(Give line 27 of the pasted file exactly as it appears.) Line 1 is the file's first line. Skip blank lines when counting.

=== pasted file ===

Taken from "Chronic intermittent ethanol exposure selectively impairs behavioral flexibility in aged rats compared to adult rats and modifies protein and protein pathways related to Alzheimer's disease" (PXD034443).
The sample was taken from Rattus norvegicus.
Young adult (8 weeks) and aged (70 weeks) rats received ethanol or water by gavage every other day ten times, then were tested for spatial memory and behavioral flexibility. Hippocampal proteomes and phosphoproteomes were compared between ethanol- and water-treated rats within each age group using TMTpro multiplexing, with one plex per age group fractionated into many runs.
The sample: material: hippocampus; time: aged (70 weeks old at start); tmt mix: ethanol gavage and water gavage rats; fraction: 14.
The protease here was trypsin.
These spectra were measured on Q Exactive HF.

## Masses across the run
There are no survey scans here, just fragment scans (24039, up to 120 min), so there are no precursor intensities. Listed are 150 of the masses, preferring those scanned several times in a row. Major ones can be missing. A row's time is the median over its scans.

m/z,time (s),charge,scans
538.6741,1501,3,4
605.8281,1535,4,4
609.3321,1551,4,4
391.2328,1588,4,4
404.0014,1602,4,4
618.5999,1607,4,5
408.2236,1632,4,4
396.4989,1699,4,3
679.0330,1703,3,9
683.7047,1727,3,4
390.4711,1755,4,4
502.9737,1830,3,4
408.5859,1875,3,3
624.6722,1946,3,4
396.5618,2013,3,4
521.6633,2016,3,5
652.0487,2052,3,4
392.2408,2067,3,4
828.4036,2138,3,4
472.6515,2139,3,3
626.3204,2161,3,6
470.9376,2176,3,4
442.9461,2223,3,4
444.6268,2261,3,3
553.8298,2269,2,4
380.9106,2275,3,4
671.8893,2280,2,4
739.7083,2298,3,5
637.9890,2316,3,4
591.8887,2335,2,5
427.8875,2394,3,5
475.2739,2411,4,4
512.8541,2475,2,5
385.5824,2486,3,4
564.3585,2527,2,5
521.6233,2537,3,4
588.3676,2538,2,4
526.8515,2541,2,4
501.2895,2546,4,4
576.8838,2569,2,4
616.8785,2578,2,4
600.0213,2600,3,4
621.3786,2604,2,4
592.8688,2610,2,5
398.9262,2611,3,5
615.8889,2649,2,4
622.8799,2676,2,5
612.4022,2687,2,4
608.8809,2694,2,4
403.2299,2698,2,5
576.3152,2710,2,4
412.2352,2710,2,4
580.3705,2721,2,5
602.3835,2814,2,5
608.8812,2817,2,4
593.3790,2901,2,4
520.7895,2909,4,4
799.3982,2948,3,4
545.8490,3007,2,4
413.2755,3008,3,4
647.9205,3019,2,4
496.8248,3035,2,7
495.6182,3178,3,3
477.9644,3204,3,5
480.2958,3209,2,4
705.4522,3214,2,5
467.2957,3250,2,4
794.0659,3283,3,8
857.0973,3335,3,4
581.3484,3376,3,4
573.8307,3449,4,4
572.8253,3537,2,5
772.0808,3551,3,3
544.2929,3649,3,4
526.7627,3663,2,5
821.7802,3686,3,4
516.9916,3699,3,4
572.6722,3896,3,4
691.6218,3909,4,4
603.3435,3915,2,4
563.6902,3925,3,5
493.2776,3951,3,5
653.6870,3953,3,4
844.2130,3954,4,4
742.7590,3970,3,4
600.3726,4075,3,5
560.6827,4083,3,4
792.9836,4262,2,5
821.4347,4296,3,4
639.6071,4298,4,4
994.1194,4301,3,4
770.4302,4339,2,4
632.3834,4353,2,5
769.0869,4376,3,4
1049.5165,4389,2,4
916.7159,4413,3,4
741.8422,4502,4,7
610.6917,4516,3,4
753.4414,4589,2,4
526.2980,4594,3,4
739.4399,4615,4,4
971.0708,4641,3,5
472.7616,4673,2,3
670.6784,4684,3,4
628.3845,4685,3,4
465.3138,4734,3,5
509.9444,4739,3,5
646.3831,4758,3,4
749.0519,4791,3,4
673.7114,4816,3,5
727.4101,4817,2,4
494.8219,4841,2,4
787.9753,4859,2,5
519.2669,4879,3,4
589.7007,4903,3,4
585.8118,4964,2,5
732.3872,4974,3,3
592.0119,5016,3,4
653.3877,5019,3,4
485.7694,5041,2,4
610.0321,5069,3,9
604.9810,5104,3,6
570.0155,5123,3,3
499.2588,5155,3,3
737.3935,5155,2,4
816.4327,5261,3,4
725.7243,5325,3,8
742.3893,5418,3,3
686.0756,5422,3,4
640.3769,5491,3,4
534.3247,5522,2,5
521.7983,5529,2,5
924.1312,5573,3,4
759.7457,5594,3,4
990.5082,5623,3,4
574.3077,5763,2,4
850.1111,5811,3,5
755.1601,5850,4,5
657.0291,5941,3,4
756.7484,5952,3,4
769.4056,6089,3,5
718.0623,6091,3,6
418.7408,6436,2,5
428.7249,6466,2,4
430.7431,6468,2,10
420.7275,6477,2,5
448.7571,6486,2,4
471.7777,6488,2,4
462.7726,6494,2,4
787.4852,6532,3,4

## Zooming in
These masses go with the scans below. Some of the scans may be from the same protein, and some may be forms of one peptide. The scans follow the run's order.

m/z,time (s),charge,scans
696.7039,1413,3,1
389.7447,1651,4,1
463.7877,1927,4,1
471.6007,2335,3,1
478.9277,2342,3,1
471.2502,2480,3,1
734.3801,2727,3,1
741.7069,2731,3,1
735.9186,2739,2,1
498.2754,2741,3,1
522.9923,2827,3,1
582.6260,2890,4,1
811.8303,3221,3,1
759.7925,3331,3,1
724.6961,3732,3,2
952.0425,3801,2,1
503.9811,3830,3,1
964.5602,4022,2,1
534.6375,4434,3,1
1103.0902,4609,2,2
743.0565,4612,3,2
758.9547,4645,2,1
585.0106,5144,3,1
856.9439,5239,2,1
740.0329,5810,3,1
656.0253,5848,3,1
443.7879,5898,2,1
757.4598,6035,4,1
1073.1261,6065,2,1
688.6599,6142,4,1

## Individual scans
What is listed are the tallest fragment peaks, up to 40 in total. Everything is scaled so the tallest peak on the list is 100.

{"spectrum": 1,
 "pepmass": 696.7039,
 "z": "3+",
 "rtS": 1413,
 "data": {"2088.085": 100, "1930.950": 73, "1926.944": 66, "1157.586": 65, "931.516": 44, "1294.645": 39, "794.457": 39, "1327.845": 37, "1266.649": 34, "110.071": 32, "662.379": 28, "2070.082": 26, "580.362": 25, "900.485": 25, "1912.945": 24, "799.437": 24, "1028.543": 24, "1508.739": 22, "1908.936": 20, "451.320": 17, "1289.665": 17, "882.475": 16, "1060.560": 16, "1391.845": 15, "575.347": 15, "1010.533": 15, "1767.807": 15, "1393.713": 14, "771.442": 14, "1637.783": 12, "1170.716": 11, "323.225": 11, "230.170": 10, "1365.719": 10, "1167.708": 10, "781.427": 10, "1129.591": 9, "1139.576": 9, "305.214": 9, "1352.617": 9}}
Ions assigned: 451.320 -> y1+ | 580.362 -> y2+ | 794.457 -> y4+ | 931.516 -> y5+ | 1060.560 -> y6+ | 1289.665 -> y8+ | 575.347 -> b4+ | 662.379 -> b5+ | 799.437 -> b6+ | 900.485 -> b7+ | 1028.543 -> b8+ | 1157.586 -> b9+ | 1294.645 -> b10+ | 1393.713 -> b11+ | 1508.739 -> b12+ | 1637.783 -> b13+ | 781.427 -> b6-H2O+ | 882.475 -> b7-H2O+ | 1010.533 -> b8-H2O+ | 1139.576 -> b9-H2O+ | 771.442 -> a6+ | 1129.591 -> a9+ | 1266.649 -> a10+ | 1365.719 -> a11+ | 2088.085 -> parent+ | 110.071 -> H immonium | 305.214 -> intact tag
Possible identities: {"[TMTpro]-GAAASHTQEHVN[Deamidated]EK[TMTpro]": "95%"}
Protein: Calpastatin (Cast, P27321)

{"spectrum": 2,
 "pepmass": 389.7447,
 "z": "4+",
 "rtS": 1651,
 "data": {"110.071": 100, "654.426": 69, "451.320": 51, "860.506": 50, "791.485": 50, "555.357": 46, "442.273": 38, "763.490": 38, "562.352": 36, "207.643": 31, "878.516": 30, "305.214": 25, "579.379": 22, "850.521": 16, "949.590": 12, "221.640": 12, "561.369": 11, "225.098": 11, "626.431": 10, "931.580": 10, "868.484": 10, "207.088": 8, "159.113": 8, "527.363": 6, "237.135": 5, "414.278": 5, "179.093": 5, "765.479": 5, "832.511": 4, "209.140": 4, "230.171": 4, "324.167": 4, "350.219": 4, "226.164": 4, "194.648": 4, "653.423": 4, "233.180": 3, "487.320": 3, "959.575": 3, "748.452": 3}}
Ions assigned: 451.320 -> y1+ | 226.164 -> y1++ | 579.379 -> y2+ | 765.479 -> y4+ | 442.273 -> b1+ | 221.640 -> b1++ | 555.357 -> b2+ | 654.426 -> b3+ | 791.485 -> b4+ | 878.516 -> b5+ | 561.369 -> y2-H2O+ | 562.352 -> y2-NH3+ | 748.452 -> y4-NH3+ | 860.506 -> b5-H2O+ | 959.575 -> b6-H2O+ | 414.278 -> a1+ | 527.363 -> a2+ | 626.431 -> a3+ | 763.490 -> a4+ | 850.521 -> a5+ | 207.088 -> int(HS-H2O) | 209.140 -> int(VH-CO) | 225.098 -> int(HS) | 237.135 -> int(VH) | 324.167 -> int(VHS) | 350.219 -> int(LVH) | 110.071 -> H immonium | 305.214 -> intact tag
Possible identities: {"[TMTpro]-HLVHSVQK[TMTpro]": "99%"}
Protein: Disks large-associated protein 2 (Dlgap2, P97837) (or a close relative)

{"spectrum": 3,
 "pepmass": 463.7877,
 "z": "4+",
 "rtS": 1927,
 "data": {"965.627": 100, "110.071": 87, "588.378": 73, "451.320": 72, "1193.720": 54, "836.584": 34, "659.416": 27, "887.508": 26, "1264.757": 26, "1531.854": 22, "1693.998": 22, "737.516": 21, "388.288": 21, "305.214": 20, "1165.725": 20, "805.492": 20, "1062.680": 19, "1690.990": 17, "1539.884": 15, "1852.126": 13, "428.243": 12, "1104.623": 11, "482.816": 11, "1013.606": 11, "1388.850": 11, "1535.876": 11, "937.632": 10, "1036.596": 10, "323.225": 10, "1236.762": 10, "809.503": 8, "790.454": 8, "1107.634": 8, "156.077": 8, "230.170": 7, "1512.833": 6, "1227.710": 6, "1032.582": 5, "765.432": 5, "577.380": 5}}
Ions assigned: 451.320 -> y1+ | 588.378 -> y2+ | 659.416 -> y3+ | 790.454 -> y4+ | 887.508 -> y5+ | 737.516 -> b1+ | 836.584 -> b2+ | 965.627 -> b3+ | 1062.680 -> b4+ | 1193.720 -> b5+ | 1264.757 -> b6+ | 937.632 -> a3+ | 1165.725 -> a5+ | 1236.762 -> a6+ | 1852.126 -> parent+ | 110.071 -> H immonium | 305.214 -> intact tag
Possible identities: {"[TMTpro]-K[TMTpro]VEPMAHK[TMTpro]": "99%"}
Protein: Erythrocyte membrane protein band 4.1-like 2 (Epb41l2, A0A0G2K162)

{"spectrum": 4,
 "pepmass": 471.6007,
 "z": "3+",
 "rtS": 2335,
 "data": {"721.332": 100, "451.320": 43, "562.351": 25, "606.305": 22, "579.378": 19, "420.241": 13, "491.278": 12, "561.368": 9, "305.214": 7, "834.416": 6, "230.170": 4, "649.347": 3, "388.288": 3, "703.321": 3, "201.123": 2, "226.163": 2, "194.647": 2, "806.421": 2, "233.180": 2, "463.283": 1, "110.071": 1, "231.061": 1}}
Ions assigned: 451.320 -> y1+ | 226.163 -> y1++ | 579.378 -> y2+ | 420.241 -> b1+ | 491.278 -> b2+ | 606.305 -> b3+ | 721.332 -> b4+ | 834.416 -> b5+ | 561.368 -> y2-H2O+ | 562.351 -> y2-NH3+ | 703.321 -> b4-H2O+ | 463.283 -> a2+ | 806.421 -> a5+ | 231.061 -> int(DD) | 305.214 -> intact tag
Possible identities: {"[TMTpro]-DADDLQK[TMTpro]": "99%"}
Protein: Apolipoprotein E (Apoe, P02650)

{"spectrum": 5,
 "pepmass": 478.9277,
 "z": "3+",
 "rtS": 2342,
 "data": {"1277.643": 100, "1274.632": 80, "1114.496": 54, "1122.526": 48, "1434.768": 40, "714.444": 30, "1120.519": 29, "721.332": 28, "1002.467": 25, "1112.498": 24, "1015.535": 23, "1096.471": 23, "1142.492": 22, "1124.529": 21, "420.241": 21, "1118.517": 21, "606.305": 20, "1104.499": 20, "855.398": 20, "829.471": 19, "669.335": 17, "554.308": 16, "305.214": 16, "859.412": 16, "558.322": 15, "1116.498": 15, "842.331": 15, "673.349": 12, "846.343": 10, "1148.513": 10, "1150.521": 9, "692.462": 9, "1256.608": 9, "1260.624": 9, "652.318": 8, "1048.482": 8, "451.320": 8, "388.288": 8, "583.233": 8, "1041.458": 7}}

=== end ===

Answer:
392.2408,2067,3,4